During the “Our Ocean” conference held in Washington, D.C. earlier this month, the Chilean government announced a new national policy to fight Illegal, Unregulated, and Unreported (IUU) fishing, as well as their commitment to the New York agreement on Straddling Fish Stocks and Highly Migratory Fish Stocks—a move that gives the Chilean Navy increased resources to conduct enforcement operations in the high seas. Oceana welcomes both of Chile’s efforts, as Oceana has been working within the country to fight harmful fishing practices since 2003.
“The efforts to recover fish stocks are worthless if we fail to strongly fight illegal fishing. We are pleased that Chile is implementing this new plan, particularly due to its emphasis on oceanic islands like Juan Fernández, Easter Island and Desventuradas, which, due to their remoteness, are more vulnerable to this threat” Oceana in Chile executive director Alex Muñoz said in a press release.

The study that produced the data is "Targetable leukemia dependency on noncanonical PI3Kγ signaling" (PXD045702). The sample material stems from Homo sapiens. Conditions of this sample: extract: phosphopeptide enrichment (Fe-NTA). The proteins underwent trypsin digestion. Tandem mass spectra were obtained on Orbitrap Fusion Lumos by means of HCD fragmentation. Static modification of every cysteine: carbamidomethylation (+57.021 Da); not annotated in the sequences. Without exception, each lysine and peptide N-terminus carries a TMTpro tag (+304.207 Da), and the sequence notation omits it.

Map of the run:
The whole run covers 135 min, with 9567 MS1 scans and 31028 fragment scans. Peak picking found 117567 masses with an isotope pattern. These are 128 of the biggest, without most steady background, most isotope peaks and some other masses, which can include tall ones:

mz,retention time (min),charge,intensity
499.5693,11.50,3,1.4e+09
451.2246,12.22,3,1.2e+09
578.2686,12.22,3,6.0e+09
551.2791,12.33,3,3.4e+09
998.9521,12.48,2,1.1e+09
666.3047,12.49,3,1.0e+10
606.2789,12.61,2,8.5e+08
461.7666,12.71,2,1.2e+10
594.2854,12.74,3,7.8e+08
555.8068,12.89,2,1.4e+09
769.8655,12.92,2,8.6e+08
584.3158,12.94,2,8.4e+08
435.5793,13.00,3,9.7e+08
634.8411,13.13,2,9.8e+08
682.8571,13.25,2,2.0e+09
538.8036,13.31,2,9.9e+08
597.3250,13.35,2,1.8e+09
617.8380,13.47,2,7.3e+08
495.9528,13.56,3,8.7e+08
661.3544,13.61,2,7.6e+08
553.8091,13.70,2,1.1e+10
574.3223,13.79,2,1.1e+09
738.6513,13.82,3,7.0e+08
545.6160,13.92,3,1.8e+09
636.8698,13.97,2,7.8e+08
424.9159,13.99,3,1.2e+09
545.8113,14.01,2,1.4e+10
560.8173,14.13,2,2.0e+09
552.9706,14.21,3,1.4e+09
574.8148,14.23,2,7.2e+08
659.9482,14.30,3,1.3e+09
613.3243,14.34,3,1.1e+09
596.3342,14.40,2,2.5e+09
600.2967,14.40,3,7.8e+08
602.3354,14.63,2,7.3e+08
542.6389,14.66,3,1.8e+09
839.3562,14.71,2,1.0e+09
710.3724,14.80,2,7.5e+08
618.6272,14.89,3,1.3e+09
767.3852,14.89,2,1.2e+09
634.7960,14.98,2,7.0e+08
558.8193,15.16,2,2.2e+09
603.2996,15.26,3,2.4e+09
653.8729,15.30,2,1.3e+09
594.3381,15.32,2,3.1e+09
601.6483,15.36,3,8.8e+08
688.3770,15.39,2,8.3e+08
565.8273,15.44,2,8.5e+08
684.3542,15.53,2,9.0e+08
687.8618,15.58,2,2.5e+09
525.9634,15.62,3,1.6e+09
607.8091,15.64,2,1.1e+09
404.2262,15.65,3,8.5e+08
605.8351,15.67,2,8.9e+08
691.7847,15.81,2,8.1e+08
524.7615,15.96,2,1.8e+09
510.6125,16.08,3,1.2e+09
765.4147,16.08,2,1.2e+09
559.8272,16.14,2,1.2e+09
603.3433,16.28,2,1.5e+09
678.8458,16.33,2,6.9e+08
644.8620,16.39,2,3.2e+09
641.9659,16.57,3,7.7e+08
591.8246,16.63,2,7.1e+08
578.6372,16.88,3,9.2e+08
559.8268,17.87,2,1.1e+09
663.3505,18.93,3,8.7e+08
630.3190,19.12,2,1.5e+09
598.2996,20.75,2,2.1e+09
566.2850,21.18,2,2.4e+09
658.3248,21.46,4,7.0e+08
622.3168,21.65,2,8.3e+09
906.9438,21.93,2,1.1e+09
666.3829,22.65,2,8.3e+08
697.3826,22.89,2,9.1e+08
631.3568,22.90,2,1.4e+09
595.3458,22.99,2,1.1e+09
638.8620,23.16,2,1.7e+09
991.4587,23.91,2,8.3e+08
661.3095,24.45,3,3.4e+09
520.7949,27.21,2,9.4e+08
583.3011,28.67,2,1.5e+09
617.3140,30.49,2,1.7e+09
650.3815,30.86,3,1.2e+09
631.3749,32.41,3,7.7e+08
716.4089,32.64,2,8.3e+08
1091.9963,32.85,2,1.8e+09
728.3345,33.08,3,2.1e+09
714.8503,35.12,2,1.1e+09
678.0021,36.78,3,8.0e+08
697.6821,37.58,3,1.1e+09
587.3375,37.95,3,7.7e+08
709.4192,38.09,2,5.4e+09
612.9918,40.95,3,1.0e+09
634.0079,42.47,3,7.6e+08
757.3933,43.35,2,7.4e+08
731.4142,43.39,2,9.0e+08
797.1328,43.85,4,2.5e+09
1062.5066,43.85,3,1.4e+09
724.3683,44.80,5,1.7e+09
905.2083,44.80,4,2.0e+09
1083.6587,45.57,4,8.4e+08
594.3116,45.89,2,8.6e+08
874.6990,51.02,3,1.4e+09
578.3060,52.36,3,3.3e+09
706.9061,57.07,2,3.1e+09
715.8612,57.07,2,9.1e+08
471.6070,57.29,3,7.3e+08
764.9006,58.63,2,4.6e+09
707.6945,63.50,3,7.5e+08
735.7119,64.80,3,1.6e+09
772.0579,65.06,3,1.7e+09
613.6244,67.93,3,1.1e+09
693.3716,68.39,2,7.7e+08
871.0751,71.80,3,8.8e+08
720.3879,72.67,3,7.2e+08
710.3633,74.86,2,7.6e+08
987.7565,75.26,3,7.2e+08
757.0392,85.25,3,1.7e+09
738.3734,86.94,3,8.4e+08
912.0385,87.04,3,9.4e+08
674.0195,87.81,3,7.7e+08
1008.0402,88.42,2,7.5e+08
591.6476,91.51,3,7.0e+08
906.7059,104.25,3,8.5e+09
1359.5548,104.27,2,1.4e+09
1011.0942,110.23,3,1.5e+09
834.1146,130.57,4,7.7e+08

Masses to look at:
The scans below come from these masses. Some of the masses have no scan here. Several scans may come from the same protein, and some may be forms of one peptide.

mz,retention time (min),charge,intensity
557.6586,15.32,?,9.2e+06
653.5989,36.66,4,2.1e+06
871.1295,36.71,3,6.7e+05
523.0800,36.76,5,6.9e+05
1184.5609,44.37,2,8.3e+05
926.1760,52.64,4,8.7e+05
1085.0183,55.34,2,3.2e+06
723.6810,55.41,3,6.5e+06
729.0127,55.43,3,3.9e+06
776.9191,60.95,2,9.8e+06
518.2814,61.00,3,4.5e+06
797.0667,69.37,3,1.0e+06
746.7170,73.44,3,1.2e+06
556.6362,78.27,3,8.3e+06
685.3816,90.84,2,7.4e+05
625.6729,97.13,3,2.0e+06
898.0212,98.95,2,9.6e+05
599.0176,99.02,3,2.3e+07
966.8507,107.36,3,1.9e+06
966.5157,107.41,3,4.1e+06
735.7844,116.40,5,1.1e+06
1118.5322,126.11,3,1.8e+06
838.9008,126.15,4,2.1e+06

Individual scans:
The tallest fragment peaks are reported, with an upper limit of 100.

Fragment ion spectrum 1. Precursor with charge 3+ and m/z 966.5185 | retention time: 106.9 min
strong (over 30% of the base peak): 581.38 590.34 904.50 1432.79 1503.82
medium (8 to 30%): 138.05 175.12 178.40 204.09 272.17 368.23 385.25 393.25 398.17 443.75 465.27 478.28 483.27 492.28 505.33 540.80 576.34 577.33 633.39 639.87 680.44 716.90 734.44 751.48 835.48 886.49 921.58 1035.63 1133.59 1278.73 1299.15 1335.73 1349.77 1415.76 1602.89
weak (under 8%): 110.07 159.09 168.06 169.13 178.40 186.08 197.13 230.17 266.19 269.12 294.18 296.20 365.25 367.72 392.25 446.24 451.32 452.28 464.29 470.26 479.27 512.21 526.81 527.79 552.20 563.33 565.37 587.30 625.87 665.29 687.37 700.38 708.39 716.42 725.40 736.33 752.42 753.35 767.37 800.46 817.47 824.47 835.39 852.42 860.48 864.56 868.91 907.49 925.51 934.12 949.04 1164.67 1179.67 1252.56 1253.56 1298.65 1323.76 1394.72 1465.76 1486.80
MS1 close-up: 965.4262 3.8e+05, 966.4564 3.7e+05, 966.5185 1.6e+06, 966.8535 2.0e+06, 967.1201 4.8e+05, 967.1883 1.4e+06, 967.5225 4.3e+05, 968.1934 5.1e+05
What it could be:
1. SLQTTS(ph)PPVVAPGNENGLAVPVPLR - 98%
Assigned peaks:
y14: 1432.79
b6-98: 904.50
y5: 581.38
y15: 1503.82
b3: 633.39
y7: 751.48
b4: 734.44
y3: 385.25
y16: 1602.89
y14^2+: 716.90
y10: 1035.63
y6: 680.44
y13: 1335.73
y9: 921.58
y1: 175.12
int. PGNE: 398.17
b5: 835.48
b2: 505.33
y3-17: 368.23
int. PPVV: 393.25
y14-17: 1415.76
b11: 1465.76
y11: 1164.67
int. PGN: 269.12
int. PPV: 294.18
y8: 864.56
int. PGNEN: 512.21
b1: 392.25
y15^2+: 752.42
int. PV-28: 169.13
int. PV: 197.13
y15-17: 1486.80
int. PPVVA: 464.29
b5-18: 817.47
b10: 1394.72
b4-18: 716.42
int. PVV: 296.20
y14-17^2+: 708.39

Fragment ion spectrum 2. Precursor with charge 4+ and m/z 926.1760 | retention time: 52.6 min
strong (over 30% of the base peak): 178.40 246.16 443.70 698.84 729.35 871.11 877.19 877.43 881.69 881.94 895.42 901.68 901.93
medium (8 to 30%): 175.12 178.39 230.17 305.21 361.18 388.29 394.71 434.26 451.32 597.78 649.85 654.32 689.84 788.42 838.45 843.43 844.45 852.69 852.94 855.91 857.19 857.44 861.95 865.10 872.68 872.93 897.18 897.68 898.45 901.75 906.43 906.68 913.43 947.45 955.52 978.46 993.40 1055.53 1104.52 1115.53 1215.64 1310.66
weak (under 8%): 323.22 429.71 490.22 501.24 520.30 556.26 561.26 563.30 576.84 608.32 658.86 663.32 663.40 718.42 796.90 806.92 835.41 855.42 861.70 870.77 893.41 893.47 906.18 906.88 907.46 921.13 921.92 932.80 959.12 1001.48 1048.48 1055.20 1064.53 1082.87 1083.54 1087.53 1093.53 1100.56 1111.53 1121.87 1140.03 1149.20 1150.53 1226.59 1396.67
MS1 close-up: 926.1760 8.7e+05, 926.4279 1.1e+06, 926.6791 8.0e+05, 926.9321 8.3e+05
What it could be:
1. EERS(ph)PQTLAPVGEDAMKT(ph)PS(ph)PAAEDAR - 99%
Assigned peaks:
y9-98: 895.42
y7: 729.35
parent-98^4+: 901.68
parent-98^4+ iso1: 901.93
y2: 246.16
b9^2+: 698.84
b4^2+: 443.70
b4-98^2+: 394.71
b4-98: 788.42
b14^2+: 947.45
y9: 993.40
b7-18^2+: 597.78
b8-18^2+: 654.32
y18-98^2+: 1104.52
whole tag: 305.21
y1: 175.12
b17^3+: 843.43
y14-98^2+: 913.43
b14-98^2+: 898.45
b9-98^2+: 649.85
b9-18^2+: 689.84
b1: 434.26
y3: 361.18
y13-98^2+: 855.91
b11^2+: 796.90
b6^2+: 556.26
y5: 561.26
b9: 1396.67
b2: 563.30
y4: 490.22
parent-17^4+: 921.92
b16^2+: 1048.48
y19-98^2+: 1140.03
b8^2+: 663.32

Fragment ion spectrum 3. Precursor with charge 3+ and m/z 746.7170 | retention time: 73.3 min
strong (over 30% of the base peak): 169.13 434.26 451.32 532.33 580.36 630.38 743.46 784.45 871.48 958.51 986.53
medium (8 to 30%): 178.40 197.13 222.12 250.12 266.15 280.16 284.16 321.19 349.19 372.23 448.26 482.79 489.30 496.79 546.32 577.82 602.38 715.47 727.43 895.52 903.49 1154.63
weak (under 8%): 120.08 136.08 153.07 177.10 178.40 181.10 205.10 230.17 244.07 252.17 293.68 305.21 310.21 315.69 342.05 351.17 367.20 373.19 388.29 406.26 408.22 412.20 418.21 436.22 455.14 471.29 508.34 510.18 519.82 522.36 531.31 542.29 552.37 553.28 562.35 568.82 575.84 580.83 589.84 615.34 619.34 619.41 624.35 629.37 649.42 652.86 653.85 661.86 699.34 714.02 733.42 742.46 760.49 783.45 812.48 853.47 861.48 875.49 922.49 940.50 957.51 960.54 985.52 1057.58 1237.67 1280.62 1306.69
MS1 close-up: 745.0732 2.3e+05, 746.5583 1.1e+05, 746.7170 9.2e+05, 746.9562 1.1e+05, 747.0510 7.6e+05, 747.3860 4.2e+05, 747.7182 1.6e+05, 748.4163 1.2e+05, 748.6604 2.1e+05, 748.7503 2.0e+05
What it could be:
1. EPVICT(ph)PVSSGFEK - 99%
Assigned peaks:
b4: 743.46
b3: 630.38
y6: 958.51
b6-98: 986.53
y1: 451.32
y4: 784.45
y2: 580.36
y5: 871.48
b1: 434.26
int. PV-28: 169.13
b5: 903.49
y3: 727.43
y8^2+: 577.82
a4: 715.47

Because of the new policy and signing of the 1995 Agreement, Chile will now be able to regulate fishing activities more effectively in hopes of sustaining stocks of straddling fish like mackerel—a highly overexploited species whose catches have been reduced by 95 percent in Chile between 1995 and 2013—and migratory fish like tuna and sword fish.
Oceana in Chile works to protect marine habitats, reduce bycatch, prevent the collapse of fish stocks, and reduce marine pollution in South America through a variety of campaigns like preserving marine life and promoting clean energy. Click here to learn more.